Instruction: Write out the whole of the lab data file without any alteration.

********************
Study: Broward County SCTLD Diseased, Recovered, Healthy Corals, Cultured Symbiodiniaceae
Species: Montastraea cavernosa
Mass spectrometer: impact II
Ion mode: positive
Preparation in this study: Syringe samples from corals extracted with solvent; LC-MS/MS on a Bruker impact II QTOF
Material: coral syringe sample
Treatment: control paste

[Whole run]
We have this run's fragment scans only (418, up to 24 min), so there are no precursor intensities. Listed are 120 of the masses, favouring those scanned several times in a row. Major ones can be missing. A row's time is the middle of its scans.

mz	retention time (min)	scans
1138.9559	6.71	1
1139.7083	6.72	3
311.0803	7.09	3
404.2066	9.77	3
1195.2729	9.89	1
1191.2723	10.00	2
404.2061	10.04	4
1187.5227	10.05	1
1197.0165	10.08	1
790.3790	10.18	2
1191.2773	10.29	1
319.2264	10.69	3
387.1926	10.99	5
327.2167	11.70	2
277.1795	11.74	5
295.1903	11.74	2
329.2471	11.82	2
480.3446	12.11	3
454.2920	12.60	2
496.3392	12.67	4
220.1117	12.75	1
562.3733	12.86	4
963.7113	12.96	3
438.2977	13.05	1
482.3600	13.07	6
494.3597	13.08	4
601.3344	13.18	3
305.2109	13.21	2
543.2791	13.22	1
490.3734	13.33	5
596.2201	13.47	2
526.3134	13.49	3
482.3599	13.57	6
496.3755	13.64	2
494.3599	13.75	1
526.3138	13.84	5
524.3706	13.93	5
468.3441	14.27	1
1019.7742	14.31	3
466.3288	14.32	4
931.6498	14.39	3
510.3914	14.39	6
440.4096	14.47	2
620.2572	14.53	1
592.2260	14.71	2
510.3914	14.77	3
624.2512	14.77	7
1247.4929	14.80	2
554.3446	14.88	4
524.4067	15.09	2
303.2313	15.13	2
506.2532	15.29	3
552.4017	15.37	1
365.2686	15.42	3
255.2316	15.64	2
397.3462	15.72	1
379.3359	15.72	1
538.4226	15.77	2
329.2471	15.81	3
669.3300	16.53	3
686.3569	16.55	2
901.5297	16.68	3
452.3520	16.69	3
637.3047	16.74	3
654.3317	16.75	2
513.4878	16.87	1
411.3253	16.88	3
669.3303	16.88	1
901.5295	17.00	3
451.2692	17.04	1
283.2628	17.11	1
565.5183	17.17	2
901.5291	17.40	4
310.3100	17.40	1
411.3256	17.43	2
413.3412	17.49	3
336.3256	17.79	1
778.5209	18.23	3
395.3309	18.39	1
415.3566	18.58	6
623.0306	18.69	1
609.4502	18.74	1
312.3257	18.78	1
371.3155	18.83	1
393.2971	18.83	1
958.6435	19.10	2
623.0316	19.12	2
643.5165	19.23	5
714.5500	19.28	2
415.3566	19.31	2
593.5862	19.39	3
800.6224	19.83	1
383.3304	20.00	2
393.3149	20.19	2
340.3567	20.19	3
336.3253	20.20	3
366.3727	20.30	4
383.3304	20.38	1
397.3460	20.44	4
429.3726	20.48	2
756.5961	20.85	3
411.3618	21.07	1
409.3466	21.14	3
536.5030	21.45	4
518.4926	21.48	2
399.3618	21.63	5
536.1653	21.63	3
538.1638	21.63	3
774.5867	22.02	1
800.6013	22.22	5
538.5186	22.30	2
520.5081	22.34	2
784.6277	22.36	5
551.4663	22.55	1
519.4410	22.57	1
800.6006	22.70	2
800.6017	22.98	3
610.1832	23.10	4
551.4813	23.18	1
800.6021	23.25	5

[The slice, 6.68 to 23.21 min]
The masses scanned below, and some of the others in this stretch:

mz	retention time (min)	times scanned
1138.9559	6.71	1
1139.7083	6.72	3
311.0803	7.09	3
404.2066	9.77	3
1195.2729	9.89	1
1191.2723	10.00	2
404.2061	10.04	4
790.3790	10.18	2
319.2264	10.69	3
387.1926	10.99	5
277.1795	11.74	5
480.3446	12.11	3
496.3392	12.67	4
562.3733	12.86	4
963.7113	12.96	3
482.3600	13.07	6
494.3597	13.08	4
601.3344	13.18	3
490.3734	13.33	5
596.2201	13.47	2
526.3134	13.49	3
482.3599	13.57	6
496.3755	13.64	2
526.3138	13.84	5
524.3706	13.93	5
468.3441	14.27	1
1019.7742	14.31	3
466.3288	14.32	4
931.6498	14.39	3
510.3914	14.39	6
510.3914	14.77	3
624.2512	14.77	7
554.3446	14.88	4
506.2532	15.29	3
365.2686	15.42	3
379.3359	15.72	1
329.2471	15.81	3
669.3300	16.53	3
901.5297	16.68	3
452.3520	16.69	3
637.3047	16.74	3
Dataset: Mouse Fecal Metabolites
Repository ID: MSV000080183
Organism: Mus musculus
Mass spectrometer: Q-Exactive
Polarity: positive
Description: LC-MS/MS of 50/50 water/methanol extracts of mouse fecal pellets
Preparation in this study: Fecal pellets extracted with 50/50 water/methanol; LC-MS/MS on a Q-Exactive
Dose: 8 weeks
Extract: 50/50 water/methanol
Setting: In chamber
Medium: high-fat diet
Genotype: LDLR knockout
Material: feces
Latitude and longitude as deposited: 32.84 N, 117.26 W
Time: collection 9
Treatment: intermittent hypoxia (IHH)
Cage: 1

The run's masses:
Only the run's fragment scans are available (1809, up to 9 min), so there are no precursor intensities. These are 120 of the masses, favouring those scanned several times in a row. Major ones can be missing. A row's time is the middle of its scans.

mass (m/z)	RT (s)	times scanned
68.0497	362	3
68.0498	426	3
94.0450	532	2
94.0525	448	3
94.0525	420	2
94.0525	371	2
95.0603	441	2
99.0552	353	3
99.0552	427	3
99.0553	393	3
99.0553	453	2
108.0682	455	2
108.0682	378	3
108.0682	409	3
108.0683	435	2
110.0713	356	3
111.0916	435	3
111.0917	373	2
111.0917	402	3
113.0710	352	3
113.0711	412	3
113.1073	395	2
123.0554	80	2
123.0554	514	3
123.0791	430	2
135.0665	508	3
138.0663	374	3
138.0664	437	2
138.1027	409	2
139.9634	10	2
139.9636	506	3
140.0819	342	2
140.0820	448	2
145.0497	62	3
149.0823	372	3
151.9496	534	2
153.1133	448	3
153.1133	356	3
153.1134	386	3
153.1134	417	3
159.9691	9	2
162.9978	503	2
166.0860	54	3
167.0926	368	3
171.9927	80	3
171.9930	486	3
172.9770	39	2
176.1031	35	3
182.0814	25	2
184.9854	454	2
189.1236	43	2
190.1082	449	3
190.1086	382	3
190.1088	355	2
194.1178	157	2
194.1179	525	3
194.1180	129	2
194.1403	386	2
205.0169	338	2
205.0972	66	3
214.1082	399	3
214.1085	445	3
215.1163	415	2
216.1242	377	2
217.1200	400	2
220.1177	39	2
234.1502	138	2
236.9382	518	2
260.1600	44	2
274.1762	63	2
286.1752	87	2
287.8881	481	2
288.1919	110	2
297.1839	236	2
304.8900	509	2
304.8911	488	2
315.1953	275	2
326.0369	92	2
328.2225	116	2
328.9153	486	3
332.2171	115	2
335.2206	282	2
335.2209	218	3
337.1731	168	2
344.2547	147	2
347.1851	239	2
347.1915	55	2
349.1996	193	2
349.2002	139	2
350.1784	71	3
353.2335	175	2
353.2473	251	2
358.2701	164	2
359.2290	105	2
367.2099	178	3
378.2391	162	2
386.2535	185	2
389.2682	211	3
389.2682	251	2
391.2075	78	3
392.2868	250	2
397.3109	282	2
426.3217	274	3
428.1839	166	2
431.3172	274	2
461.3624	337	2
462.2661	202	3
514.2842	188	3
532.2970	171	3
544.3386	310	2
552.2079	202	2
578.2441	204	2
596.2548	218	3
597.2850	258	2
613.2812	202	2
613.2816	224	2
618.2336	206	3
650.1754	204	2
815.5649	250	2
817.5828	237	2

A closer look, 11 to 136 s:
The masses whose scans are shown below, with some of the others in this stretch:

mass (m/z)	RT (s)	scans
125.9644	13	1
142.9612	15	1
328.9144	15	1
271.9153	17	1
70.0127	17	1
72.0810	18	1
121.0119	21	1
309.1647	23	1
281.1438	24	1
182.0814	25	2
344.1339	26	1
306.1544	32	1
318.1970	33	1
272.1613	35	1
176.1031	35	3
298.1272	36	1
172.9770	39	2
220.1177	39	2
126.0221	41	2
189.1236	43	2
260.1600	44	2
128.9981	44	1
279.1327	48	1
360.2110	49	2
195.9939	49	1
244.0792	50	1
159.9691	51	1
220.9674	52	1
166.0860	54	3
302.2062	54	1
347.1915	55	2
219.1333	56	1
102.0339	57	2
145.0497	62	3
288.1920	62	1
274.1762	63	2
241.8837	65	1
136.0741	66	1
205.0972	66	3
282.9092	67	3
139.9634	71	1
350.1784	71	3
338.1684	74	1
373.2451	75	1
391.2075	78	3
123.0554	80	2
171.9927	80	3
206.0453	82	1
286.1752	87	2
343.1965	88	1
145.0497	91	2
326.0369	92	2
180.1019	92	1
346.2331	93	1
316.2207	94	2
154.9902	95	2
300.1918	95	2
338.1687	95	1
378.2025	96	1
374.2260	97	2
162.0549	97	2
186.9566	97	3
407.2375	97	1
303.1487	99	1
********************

Study: Broward County SCTLD Diseased, Recovered, Healthy Corals, Cultured Symbiodiniaceae
Species: Montastraea cavernosa
Mass spectrometer: impact II
Ion mode: positive
Preparation in this study: Syringe samples from corals extracted with solvent; LC-MS/MS on a Bruker impact II QTOF
Material: coral syringe sample
Treatment: control paste

[Whole run]
We have this run's fragment scans only (418, up to 24 min), so there are no precursor intensities. Listed are 120 of the masses, favouring those scanned several times in a row. Major ones can be missing. A row's time is the middle of its scans.

mz	retention time (min)	scans
1138.9559	6.71	1
1139.7083	6.72	3
311.0803	7.09	3
404.2066	9.77	3
1195.2729	9.89	1
1191.2723	10.00	2
404.2061	10.04	4
1187.5227	10.05	1
1197.0165	10.08	1
790.3790	10.18	2
1191.2773	10.29	1
319.2264	10.69	3
387.1926	10.99	5
327.2167	11.70	2
277.1795	11.74	5
295.1903	11.74	2
329.2471	11.82	2
480.3446	12.11	3
454.2920	12.60	2
496.3392	12.67	4
220.1117	12.75	1
562.3733	12.86	4
963.7113	12.96	3
438.2977	13.05	1
482.3600	13.07	6
494.3597	13.08	4
601.3344	13.18	3
305.2109	13.21	2
543.2791	13.22	1
490.3734	13.33	5
596.2201	13.47	2
526.3134	13.49	3
482.3599	13.57	6
496.3755	13.64	2
494.3599	13.75	1
526.3138	13.84	5
524.3706	13.93	5
468.3441	14.27	1
1019.7742	14.31	3
466.3288	14.32	4
931.6498	14.39	3
510.3914	14.39	6
440.4096	14.47	2
620.2572	14.53	1
592.2260	14.71	2
510.3914	14.77	3
624.2512	14.77	7
1247.4929	14.80	2
554.3446	14.88	4
524.4067	15.09	2
303.2313	15.13	2
506.2532	15.29	3
552.4017	15.37	1
365.2686	15.42	3
255.2316	15.64	2
397.3462	15.72	1
379.3359	15.72	1
538.4226	15.77	2
329.2471	15.81	3
669.3300	16.53	3
686.3569	16.55	2
901.5297	16.68	3
452.3520	16.69	3
637.3047	16.74	3
654.3317	16.75	2
513.4878	16.87	1
411.3253	16.88	3
669.3303	16.88	1
901.5295	17.00	3
451.2692	17.04	1
283.2628	17.11	1
565.5183	17.17	2
901.5291	17.40	4
310.3100	17.40	1
411.3256	17.43	2
413.3412	17.49	3
336.3256	17.79	1
778.5209	18.23	3
395.3309	18.39	1
415.3566	18.58	6
623.0306	18.69	1
609.4502	18.74	1
312.3257	18.78	1
371.3155	18.83	1
393.2971	18.83	1
958.6435	19.10	2
623.0316	19.12	2
643.5165	19.23	5
714.5500	19.28	2
415.3566	19.31	2
593.5862	19.39	3
800.6224	19.83	1
383.3304	20.00	2
393.3149	20.19	2
340.3567	20.19	3
336.3253	20.20	3
366.3727	20.30	4
383.3304	20.38	1
397.3460	20.44	4
429.3726	20.48	2
756.5961	20.85	3
411.3618	21.07	1
409.3466	21.14	3
536.5030	21.45	4
518.4926	21.48	2
399.3618	21.63	5
536.1653	21.63	3
538.1638	21.63	3
774.5867	22.02	1
800.6013	22.22	5
538.5186	22.30	2
520.5081	22.34	2
784.6277	22.36	5
551.4663	22.55	1
519.4410	22.57	1
800.6006	22.70	2
800.6017	22.98	3
610.1832	23.10	4
551.4813	23.18	1
800.6021	23.25	5

[The slice, 6.68 to 23.21 min]
The masses scanned below, and some of the others in this stretch:

mz	retention time (min)	times scanned
1138.9559	6.71	1
1139.7083	6.72	3
311.0803	7.09	3
404.2066	9.77	3
1195.2729	9.89	1
1191.2723	10.00	2
404.2061	10.04	4
790.3790	10.18	2
319.2264	10.69	3
387.1926	10.99	5
277.1795	11.74	5
480.3446	12.11	3
496.3392	12.67	4
562.3733	12.86	4
963.7113	12.96	3
482.3600	13.07	6
494.3597	13.08	4
601.3344	13.18	3
490.3734	13.33	5
596.2201	13.47	2
526.3134	13.49	3
482.3599	13.57	6
496.3755	13.64	2
526.3138	13.84	5
524.3706	13.93	5
468.3441	14.27	1
1019.7742	14.31	3
466.3288	14.32	4
931.6498	14.39	3
510.3914	14.39	6
510.3914	14.77	3
624.2512	14.77	7
554.3446	14.88	4
506.2532	15.29	3
365.2686	15.42	3
379.3359	15.72	1
329.2471	15.81	3
669.3300	16.53	3
901.5297	16.68	3
452.3520	16.69	3
637.3047	16.74	3
Dataset: Mouse Fecal Metabolites
Repository ID: MSV000080183
Organism: Mus musculus
Mass spectrometer: Q-Exactive
Polarity: positive
Description: LC-MS/MS of 50/50 water/methanol extracts of mouse fecal pellets
Preparation in this study: Fecal pellets extracted with 50/50 water/methanol; LC-MS/MS on a Q-Exactive
Dose: 8 weeks
Extract: 50/50 water/methanol
Setting: In chamber
Medium: high-fat diet
Genotype: LDLR knockout
Material: feces
Latitude and longitude as deposited: 32.84 N, 117.26 W
Time: collection 9
Treatment: intermittent hypoxia (IHH)
Cage: 1

The run's masses:
Only the run's fragment scans are available (1809, up to 9 min), so there are no precursor intensities. These are 120 of the masses, favouring those scanned several times in a row. Major ones can be missing. A row's time is the middle of its scans.

mass (m/z)	RT (s)	times scanned
68.0497	362	3
68.0498	426	3
94.0450	532	2
94.0525	448	3
94.0525	420	2
94.0525	371	2
95.0603	441	2
99.0552	353	3
99.0552	427	3
99.0553	393	3
99.0553	453	2
108.0682	455	2
108.0682	378	3
108.0682	409	3
108.0683	435	2
110.0713	356	3
111.0916	435	3
111.0917	373	2
111.0917	402	3
113.0710	352	3
113.0711	412	3
113.1073	395	2
123.0554	80	2
123.0554	514	3
123.0791	430	2
135.0665	508	3
138.0663	374	3
138.0664	437	2
138.1027	409	2
139.9634	10	2
139.9636	506	3
140.0819	342	2
140.0820	448	2
145.0497	62	3
149.0823	372	3
151.9496	534	2
153.1133	448	3
153.1133	356	3
153.1134	386	3
153.1134	417	3
159.9691	9	2
162.9978	503	2
166.0860	54	3
167.0926	368	3
171.9927	80	3
171.9930	486	3
172.9770	39	2
176.1031	35	3
182.0814	25	2
184.9854	454	2
189.1236	43	2
190.1082	449	3
190.1086	382	3
190.1088	355	2
194.1178	157	2
194.1179	525	3
194.1180	129	2
194.1403	386	2
205.0169	338	2
205.0972	66	3
214.1082	399	3
214.1085	445	3
215.1163	415	2
216.1242	377	2
217.1200	400	2
220.1177	39	2
234.1502	138	2
236.9382	518	2
260.1600	44	2
274.1762	63	2
286.1752	87	2
287.8881	481	2
288.1919	110	2
297.1839	236	2
304.8900	509	2
304.8911	488	2
315.1953	275	2
326.0369	92	2
328.2225	116	2
328.9153	486	3
332.2171	115	2
335.2206	282	2
335.2209	218	3
337.1731	168	2
344.2547	147	2
347.1851	239	2
347.1915	55	2
349.1996	193	2
349.2002	139	2
350.1784	71	3
353.2335	175	2
353.2473	251	2
358.2701	164	2
359.2290	105	2
367.2099	178	3
378.2391	162	2
386.2535	185	2
389.2682	211	3
389.2682	251	2
391.2075	78	3
392.2868	250	2
397.3109	282	2
426.3217	274	3
428.1839	166	2
431.3172	274	2
461.3624	337	2
462.2661	202	3
514.2842	188	3
532.2970	171	3
544.3386	310	2
552.2079	202	2
578.2441	204	2
596.2548	218	3
597.2850	258	2
613.2812	202	2
613.2816	224	2
618.2336	206	3
650.1754	204	2
815.5649	250	2
817.5828	237	2

A closer look, 11 to 136 s:
The masses whose scans are shown below, with some of the others in this stretch:

mass (m/z)	RT (s)	scans
125.9644	13	1
142.9612	15	1
328.9144	15	1
271.9153	17	1
70.0127	17	1
72.0810	18	1
121.0119	21	1
309.1647	23	1
281.1438	24	1
182.0814	25	2
344.1339	26	1
306.1544	32	1
318.1970	33	1
272.1613	35	1
176.1031	35	3
298.1272	36	1
172.9770	39	2
220.1177	39	2
126.0221	41	2
189.1236	43	2
260.1600	44	2
128.9981	44	1
279.1327	48	1
360.2110	49	2
195.9939	49	1
244.0792	50	1
159.9691	51	1
220.9674	52	1
166.0860	54	3
302.2062	54	1
347.1915	55	2
219.1333	56	1
102.0339	57	2
145.0497	62	3
288.1920	62	1
274.1762	63	2
241.8837	65	1
136.0741	66	1
205.0972	66	3
282.9092	67	3
139.9634	71	1
350.1784	71	3
338.1684	74	1
373.2451	75	1
391.2075	78	3
123.0554	80	2
171.9927	80	3
206.0453	82	1
286.1752	87	2
343.1965	88	1
145.0497	91	2
326.0369	92	2
180.1019	92	1
346.2331	93	1
316.2207	94	2
154.9902	95	2
300.1918	95	2
338.1687	95	1
378.2025	96	1
374.2260	97	2
162.0549	97	2
186.9566	97	3
407.2375	97	1
303.1487	99	1